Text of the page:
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eosdem Gallos, haud sane multum lingua moribusque U.C. 536. abhorrentes, quum se immiscuissent colloquiis montanorum, A. C. 218. edoctus interdiu tantum obsideri saltum, nocte in sua quemque dilabi tecta; luce prima subiit tumulos, ut ex aperto atque interdiu vim per angustias facturus.

Die deinde simulando aliud, quam quod parabatur, consumpto, quum eodem, quo constiterant, loco castra communissent, ubi primum degressos tumulis montanos laxatasque sensit custodias, pluribus ignibus, quam pro numero manentium, in speciem factis, impedimentisque cum equite relictis, et maxima parte peditum ; ipse cum expeditis, acerrimo quoque viro, raptim angustias evadit: iisque ipsis tumulis, quos hostes tenuerant, consedit. Prima deinde luce castra mota, 33. et agmen reliquum incedere cæpit. Jam montani signo dato ex castellis ad stationem solitam conveniebant; quum repente conspiciunt: alios, arce occupata sua, super caput imminentes, alios via transire hostes. Utraque simul objecta res oculis animisque immobiles parumper eos defixit. Deinde, ut trepidationem in angustiis, suoque ipsum tumultu misceri agmen videre, equis maxime consternatis, quicquid adjecissent ipsi terroris, satis ad perniciem fore rati, diversis rupibus', juxta invia ac devia assueti, decurrunt. Tum vero simul ab hostibus, simul ab iniquitate locorum Poeni oppugnabantur; plusque inter ipsos, sibi quoque tendente, ut periculo prius evaderet, quam cum hostibus, certaminis erat. Equi maxime infestum agmen faciebanto, qui et clamoribus dissonis, quos nemora etiam repercussæque valles augebant, territi trepidabant, et icti forte aut taque.]

“ Amid one vast scene of 4 Utraque simul objecta res, &c.] rugged precipices."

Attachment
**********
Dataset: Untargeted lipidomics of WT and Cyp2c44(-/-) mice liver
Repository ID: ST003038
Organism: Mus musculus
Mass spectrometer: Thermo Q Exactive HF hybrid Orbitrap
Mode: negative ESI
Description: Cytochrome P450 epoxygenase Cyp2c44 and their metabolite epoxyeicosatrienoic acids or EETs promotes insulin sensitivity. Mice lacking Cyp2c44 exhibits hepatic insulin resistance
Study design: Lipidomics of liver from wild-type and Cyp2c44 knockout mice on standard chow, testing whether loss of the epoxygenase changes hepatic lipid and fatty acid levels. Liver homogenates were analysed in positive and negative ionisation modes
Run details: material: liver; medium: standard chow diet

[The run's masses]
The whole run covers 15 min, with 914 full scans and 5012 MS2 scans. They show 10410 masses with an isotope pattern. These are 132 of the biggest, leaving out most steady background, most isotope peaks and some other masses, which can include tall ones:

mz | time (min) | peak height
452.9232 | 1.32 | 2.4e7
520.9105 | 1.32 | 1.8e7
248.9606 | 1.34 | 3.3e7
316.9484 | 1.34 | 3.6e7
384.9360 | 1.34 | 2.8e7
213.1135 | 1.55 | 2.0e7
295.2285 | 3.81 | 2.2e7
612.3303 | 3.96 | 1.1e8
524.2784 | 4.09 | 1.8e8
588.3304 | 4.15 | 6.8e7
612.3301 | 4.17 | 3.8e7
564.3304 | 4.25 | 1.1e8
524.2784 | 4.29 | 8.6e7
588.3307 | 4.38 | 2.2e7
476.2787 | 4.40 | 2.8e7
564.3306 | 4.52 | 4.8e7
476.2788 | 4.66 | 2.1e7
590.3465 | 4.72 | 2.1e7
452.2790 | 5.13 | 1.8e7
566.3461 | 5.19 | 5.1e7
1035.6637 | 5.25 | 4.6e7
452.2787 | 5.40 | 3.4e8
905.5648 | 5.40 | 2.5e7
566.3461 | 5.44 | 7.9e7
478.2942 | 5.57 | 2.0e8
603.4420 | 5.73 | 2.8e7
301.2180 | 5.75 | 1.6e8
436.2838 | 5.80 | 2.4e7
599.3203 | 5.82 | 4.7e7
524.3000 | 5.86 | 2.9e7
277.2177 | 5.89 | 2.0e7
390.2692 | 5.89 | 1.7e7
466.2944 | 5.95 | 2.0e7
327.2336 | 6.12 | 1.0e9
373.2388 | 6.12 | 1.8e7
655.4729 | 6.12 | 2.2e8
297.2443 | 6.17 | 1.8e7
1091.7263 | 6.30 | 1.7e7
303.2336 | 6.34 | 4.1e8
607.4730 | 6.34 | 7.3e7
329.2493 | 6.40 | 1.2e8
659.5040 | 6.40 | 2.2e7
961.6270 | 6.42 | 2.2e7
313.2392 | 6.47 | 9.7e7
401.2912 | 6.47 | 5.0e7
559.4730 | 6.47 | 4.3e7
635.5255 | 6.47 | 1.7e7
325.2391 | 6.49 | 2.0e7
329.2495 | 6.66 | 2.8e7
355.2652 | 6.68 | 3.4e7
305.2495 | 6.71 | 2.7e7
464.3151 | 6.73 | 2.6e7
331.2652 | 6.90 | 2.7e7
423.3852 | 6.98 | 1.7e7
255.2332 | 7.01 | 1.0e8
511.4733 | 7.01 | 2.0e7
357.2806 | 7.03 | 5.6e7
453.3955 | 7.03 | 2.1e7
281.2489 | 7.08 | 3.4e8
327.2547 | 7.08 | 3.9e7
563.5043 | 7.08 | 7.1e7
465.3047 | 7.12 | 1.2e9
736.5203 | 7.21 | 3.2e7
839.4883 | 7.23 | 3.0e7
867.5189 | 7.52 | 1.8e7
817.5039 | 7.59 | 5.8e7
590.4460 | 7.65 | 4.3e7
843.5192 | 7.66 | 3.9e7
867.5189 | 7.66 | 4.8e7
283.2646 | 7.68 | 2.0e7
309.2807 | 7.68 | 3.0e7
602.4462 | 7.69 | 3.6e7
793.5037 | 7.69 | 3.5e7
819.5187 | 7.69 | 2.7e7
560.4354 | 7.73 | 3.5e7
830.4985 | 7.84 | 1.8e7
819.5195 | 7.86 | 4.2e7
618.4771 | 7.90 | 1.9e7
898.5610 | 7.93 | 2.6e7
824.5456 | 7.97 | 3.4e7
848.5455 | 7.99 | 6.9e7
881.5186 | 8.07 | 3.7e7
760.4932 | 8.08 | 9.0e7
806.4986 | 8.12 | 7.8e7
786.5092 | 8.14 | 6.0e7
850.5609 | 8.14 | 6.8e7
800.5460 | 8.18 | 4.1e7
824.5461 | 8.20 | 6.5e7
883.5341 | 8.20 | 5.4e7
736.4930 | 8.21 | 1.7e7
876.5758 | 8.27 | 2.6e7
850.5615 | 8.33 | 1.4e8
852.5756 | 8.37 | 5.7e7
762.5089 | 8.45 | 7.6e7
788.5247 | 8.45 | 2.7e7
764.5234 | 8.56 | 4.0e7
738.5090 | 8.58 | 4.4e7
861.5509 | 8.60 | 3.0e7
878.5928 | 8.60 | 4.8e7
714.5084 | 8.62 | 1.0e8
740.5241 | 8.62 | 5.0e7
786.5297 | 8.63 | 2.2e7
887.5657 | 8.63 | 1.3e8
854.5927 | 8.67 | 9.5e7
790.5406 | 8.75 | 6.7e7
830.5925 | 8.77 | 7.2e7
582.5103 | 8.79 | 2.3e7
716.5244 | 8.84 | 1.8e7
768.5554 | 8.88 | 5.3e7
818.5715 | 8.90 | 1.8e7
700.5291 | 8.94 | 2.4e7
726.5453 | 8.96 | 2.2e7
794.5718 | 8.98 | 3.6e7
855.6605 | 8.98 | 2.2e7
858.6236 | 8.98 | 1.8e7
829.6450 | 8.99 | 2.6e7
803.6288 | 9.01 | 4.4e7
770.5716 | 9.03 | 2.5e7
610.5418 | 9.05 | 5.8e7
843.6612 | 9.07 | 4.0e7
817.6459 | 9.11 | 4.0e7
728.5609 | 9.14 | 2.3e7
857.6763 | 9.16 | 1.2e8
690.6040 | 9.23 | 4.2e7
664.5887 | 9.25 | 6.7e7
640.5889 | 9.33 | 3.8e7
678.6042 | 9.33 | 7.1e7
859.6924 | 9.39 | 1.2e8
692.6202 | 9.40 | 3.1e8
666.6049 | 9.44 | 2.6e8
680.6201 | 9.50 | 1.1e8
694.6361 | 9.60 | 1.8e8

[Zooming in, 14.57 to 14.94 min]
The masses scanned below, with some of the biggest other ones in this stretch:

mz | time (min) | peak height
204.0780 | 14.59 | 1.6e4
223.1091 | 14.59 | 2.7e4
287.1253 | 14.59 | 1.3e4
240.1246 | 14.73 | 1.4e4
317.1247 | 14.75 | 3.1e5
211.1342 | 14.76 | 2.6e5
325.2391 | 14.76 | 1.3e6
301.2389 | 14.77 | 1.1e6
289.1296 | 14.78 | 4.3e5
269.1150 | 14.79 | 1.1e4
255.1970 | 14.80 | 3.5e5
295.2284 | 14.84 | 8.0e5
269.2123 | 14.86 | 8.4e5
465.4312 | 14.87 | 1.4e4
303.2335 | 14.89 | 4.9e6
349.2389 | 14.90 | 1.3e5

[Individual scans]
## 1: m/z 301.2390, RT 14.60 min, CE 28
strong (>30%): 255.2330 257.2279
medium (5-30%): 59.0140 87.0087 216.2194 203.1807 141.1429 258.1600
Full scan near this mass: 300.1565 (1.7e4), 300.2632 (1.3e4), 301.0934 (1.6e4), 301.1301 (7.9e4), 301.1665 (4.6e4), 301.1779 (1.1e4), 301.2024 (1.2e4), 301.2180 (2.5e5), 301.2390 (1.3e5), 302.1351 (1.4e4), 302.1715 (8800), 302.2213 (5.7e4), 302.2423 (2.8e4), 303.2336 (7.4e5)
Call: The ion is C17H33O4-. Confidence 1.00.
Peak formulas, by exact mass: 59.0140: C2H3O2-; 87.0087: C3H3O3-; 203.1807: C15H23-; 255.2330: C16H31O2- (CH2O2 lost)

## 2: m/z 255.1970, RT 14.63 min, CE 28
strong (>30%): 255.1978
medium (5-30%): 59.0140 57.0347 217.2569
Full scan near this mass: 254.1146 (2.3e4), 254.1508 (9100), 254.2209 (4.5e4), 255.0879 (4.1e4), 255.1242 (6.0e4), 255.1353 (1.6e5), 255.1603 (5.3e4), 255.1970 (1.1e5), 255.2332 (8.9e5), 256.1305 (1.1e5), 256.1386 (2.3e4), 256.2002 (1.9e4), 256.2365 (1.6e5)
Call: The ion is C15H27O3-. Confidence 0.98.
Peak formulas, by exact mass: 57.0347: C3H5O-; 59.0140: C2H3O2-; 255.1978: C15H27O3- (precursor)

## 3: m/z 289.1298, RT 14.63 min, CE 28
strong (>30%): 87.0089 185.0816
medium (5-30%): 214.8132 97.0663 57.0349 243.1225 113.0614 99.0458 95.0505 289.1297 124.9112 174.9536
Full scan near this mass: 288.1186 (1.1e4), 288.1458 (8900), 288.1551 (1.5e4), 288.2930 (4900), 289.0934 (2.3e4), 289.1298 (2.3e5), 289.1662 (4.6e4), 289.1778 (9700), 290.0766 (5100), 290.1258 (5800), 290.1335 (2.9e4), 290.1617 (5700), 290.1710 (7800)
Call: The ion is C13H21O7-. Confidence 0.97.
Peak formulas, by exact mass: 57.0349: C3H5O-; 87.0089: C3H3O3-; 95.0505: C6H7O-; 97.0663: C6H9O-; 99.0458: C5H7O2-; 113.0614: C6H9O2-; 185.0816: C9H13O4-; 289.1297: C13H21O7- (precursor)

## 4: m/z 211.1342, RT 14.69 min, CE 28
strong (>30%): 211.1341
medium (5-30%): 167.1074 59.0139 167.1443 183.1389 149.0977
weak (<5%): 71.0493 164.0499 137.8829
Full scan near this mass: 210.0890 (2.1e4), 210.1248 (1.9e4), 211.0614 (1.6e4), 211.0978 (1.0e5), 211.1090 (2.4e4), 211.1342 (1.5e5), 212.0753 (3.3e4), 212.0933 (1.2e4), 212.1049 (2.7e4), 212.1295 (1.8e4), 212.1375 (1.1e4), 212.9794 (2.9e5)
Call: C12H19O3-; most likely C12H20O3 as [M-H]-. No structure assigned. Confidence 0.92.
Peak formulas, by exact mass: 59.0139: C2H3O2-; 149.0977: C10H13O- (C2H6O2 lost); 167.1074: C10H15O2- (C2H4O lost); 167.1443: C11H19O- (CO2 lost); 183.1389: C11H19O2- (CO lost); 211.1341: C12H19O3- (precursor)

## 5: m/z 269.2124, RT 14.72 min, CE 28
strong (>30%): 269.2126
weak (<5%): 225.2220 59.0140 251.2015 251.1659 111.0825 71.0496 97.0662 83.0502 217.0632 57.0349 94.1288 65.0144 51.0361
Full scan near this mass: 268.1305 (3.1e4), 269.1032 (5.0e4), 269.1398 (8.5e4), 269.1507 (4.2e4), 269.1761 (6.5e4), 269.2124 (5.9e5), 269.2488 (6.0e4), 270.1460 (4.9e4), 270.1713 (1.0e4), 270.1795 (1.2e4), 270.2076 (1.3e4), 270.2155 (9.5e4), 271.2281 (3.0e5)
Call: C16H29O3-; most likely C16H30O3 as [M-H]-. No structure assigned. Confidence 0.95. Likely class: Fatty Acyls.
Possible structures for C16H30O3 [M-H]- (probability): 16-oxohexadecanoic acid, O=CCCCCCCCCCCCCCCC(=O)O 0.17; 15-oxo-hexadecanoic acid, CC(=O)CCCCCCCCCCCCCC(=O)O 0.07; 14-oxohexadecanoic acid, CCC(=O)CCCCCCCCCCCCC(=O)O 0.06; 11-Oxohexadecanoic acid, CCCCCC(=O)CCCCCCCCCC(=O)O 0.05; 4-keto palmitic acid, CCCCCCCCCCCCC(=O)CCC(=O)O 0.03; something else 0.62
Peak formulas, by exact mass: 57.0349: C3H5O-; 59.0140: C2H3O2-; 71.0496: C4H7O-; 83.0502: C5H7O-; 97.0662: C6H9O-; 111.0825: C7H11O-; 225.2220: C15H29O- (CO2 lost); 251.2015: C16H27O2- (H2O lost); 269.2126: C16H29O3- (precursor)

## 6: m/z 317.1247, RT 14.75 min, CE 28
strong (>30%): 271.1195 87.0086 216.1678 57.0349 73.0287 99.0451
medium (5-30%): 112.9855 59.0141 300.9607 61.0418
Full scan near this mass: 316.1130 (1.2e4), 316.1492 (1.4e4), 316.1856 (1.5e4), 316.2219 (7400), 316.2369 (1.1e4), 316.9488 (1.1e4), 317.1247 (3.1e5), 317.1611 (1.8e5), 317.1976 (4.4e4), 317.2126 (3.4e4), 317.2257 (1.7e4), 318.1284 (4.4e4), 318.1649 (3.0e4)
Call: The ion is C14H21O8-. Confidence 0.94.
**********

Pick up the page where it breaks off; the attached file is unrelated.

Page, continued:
“ Both objects, presented at the 3 Quum repente conspiciunt.) A same moment to their eyes and parallel to this movement will be minds, kept them motionless for a found in that of General Wolfe at time: afterwards, perceiving the conQuebec, (A.D. 1759.) Finding fusion in the passes, and the army that his colleague, General Amherst, disconcerted by its own disorder, could not effect a junction with him, especially by the alarm of the horses, as it had been arranged, and that and believing that whatever panic he was totally unsupported in a they could themselves add, would be critical enterprise, he adopted the sufficient for its destruction, they bold expedient of ascending, in the ran across the rocks,” &c. night, the heights of Abraham, which 5 Diversis rupibus.] Instead of commanded the town. The river this reading, the meaning of which was rapid, the landing-place narrow, is obvious, Crevier

of

approves

perand the precipices difficult of ascent versis, which he explains by molestis, even by day; but all obstacles were v. incommodis: the more natural surmounted before morning; and, meaning would be “turning over,” when day dawned, the French com

or, “ rolling down.' mander, the Marquis de Montcalm, 6 Infestum agmen faciebant.] “Ensaw with amazement the enemy in dangered the line of march, (or, the possession of a position which he position of the army.)” had supposed inaccessible.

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multisque